Around 358,000 Britons carry adrenaline auto-injectors (AAIs) to deliver a shot of adrenaline should they suffer a potentially life-threatening allergic reaction to food - commonly milk and peanuts, medicines- such as antibiotics and chemotherapy drugs, or insect stings.
AAIs with brand names EpiPen, Jext and Emerade, are prescribed for people who have either experienced an anaphylactic reaction or who are susceptible to high-risk allergic triggers such as peanuts.
In some cases, one shot of adrenaline is required, but if the allergic reaction is severe, two may be necessary. According to the charity Anaphylaxis Campaign, despite the recommendation of the Medicines and Healthcare products Regulatory Agency to carry two AAIs at all times, around 10% of people may only be carrying one.
Concerns are also being raised by doctors and campaigners about where to administer the injections. Previous advice was to make the injection into the muscle on the outside of the thigh but the question being raised is whether the second dose - administered five minutes after the first if needed - should be in the same or different leg.
Adrenaline works by narrowing the blood vessels and, in the case of anaphylaxis, helps to restore heart function and blood pressure which can drop dangerously low. The concern is that if adrenaline is injected into the same leg twice, the second dose will have little effect as the blood vessels there will already have narrowed.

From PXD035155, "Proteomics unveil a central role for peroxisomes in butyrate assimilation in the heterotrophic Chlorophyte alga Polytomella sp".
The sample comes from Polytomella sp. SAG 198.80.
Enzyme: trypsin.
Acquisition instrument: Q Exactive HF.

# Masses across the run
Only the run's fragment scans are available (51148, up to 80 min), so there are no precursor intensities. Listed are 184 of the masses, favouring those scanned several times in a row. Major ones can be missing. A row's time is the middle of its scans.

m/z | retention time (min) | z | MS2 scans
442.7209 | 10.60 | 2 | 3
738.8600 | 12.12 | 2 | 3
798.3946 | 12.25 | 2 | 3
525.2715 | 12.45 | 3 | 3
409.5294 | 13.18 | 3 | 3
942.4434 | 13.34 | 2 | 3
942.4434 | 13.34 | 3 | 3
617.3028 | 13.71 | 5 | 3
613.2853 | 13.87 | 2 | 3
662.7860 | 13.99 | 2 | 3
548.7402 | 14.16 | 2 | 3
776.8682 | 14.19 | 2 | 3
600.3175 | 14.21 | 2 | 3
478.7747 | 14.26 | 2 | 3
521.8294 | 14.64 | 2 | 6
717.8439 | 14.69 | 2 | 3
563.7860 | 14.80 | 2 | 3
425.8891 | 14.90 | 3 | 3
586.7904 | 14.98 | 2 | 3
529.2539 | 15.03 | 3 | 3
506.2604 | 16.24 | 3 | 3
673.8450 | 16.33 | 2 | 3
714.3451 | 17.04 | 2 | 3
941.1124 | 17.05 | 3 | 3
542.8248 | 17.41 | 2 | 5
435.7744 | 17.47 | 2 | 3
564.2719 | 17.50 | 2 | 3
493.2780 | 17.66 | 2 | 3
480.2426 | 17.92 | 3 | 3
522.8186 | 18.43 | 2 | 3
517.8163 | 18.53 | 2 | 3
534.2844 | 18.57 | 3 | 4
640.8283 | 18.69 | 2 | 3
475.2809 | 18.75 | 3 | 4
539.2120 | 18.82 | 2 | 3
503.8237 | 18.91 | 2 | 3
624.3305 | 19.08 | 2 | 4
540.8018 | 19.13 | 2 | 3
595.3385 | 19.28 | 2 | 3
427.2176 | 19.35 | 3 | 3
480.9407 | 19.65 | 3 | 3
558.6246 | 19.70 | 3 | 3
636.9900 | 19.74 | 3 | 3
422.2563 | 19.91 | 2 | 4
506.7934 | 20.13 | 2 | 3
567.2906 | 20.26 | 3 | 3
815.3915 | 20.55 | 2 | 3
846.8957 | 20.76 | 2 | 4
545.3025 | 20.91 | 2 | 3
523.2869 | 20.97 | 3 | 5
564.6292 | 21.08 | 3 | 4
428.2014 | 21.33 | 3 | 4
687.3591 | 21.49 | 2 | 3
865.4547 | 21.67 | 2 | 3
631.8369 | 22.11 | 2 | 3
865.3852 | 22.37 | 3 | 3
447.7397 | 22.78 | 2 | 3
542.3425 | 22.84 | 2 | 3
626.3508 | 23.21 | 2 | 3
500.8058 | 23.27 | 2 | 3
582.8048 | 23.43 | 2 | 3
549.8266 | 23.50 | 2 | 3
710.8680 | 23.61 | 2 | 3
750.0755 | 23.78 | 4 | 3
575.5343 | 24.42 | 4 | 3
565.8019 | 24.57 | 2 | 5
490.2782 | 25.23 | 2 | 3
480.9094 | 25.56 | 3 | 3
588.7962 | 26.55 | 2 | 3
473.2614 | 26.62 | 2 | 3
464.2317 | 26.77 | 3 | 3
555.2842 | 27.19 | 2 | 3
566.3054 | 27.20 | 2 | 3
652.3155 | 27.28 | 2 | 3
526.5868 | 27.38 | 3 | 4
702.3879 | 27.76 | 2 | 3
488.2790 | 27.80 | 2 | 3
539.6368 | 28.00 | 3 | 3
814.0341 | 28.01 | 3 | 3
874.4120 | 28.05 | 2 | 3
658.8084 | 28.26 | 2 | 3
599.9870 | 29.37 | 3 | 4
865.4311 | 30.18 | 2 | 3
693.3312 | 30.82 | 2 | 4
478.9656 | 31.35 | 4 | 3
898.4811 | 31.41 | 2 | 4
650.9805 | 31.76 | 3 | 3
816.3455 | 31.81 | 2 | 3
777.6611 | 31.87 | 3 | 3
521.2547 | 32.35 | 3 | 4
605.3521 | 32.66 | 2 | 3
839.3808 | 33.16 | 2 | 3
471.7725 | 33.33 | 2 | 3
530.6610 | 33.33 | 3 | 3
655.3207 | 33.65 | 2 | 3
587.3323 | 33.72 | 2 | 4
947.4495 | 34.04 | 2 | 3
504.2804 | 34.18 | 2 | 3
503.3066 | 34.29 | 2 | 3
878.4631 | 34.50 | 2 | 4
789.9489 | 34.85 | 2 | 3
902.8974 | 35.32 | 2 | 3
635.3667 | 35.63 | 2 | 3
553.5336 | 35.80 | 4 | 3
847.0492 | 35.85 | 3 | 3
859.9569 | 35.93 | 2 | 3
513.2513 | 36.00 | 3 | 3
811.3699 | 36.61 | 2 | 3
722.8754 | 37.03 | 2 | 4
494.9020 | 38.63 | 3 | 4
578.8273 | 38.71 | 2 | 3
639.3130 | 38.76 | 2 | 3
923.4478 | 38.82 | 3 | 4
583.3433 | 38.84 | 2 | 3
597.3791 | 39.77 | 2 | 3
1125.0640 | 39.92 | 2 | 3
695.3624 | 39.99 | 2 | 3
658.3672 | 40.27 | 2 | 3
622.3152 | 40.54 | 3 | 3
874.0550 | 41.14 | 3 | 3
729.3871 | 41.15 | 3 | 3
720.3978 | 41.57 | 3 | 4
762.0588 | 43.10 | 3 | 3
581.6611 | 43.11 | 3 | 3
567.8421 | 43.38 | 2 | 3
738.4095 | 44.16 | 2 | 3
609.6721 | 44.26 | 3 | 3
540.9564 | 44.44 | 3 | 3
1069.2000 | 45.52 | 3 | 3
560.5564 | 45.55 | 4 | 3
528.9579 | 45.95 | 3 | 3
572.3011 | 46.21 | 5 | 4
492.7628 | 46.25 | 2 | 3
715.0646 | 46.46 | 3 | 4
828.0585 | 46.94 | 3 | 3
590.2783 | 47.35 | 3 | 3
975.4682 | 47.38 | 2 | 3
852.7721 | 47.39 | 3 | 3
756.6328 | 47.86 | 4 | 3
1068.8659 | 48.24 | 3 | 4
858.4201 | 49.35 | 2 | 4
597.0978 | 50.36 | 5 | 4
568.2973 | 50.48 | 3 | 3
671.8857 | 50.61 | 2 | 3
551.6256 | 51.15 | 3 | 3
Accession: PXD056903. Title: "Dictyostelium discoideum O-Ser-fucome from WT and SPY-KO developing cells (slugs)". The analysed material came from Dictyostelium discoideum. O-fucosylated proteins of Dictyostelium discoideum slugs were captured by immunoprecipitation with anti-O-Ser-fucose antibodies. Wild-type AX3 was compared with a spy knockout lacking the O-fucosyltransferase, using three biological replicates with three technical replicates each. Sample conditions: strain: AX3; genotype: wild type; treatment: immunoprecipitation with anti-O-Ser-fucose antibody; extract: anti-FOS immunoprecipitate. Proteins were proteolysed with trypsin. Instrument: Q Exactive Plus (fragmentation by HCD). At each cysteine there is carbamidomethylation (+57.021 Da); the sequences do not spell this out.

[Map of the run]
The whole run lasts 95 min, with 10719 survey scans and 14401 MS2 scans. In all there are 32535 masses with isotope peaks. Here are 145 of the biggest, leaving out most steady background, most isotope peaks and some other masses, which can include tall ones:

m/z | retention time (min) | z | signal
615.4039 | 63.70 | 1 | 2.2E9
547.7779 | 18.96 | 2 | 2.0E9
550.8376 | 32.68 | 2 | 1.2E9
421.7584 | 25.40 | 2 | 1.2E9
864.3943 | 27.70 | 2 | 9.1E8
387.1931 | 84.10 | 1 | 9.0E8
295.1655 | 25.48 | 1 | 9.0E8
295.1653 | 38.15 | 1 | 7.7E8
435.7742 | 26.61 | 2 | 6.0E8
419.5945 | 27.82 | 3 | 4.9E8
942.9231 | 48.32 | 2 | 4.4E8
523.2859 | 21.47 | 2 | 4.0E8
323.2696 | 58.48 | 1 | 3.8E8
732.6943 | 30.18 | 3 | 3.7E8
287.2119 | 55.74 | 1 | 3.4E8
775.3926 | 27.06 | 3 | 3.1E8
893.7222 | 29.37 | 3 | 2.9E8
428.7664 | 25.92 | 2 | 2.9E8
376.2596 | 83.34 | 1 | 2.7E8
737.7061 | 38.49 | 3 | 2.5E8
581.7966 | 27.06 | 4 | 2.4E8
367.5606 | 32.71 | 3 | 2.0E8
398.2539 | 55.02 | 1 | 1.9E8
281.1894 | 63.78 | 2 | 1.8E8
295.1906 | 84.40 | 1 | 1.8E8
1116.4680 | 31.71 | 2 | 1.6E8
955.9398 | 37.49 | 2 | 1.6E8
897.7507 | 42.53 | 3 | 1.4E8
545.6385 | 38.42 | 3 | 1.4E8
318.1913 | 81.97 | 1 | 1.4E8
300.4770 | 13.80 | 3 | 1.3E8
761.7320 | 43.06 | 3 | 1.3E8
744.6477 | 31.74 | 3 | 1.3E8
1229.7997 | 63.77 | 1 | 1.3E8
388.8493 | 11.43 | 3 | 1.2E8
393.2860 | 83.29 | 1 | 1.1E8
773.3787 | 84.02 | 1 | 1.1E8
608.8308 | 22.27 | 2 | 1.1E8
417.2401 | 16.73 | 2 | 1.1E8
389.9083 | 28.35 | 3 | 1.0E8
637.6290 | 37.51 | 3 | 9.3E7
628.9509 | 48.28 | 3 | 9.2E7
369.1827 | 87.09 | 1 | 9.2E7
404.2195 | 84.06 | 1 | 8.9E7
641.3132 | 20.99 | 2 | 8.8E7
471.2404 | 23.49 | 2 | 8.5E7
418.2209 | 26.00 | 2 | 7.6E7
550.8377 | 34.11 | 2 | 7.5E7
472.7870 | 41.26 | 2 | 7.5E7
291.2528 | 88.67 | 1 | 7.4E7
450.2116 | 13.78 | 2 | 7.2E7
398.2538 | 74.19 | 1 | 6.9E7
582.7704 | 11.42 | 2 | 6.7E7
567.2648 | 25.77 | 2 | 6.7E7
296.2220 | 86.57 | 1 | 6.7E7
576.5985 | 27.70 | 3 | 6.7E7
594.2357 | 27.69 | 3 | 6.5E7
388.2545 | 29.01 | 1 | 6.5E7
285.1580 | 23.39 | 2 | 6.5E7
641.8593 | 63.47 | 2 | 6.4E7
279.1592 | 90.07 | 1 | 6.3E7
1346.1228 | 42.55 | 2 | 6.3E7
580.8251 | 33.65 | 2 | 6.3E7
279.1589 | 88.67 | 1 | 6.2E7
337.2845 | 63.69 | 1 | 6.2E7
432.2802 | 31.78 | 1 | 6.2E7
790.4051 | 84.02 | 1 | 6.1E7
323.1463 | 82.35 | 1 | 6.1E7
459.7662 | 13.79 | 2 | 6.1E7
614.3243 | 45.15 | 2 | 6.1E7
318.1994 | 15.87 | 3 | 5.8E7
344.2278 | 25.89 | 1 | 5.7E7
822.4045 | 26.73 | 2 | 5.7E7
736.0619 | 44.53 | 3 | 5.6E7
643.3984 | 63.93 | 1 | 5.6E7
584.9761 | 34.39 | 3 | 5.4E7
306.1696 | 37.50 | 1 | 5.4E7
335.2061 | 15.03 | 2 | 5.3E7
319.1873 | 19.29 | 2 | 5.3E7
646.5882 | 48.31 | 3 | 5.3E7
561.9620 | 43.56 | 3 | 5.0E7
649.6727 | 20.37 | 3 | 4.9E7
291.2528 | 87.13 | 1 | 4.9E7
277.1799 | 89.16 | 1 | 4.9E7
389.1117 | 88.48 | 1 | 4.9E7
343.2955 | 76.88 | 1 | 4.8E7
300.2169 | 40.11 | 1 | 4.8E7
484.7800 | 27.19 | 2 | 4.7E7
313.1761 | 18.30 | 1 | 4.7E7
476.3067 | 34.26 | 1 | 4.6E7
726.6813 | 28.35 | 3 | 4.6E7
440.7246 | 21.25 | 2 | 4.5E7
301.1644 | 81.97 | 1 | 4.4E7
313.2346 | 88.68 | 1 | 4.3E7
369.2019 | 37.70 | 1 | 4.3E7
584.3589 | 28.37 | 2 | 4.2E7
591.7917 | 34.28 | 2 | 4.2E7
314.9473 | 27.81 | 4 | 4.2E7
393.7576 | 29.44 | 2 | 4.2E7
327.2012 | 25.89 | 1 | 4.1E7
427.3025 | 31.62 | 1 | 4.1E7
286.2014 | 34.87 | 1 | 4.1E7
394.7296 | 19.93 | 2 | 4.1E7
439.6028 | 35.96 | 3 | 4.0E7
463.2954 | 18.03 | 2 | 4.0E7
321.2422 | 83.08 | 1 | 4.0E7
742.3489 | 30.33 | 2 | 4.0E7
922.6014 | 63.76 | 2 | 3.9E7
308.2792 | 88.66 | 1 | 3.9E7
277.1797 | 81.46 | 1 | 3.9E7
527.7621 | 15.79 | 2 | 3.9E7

This issue was raised at the inquest of the London teenager Natasha Ednan-Laperouse, who died after eating a Pret a Manger baguette containing sesame to which she was highly allergic. When Natasha had the anaphylactic reaction her father administered two doses of adrenaline into her right outer thigh , but the drug didn't work. At her inquest, consultant allergist Dr Alex Croom said this could have been because both shots were given in the same leg.
GP And TV presenter Dr Mark Porter said on social media: 'The second dose should not be given in the same spot, as adrenaline causes vasoconstriction (reduced blood flow), which could impair absorption of the second dose. So always use a different site. Using the opposite thigh is a simple way to ensure this.'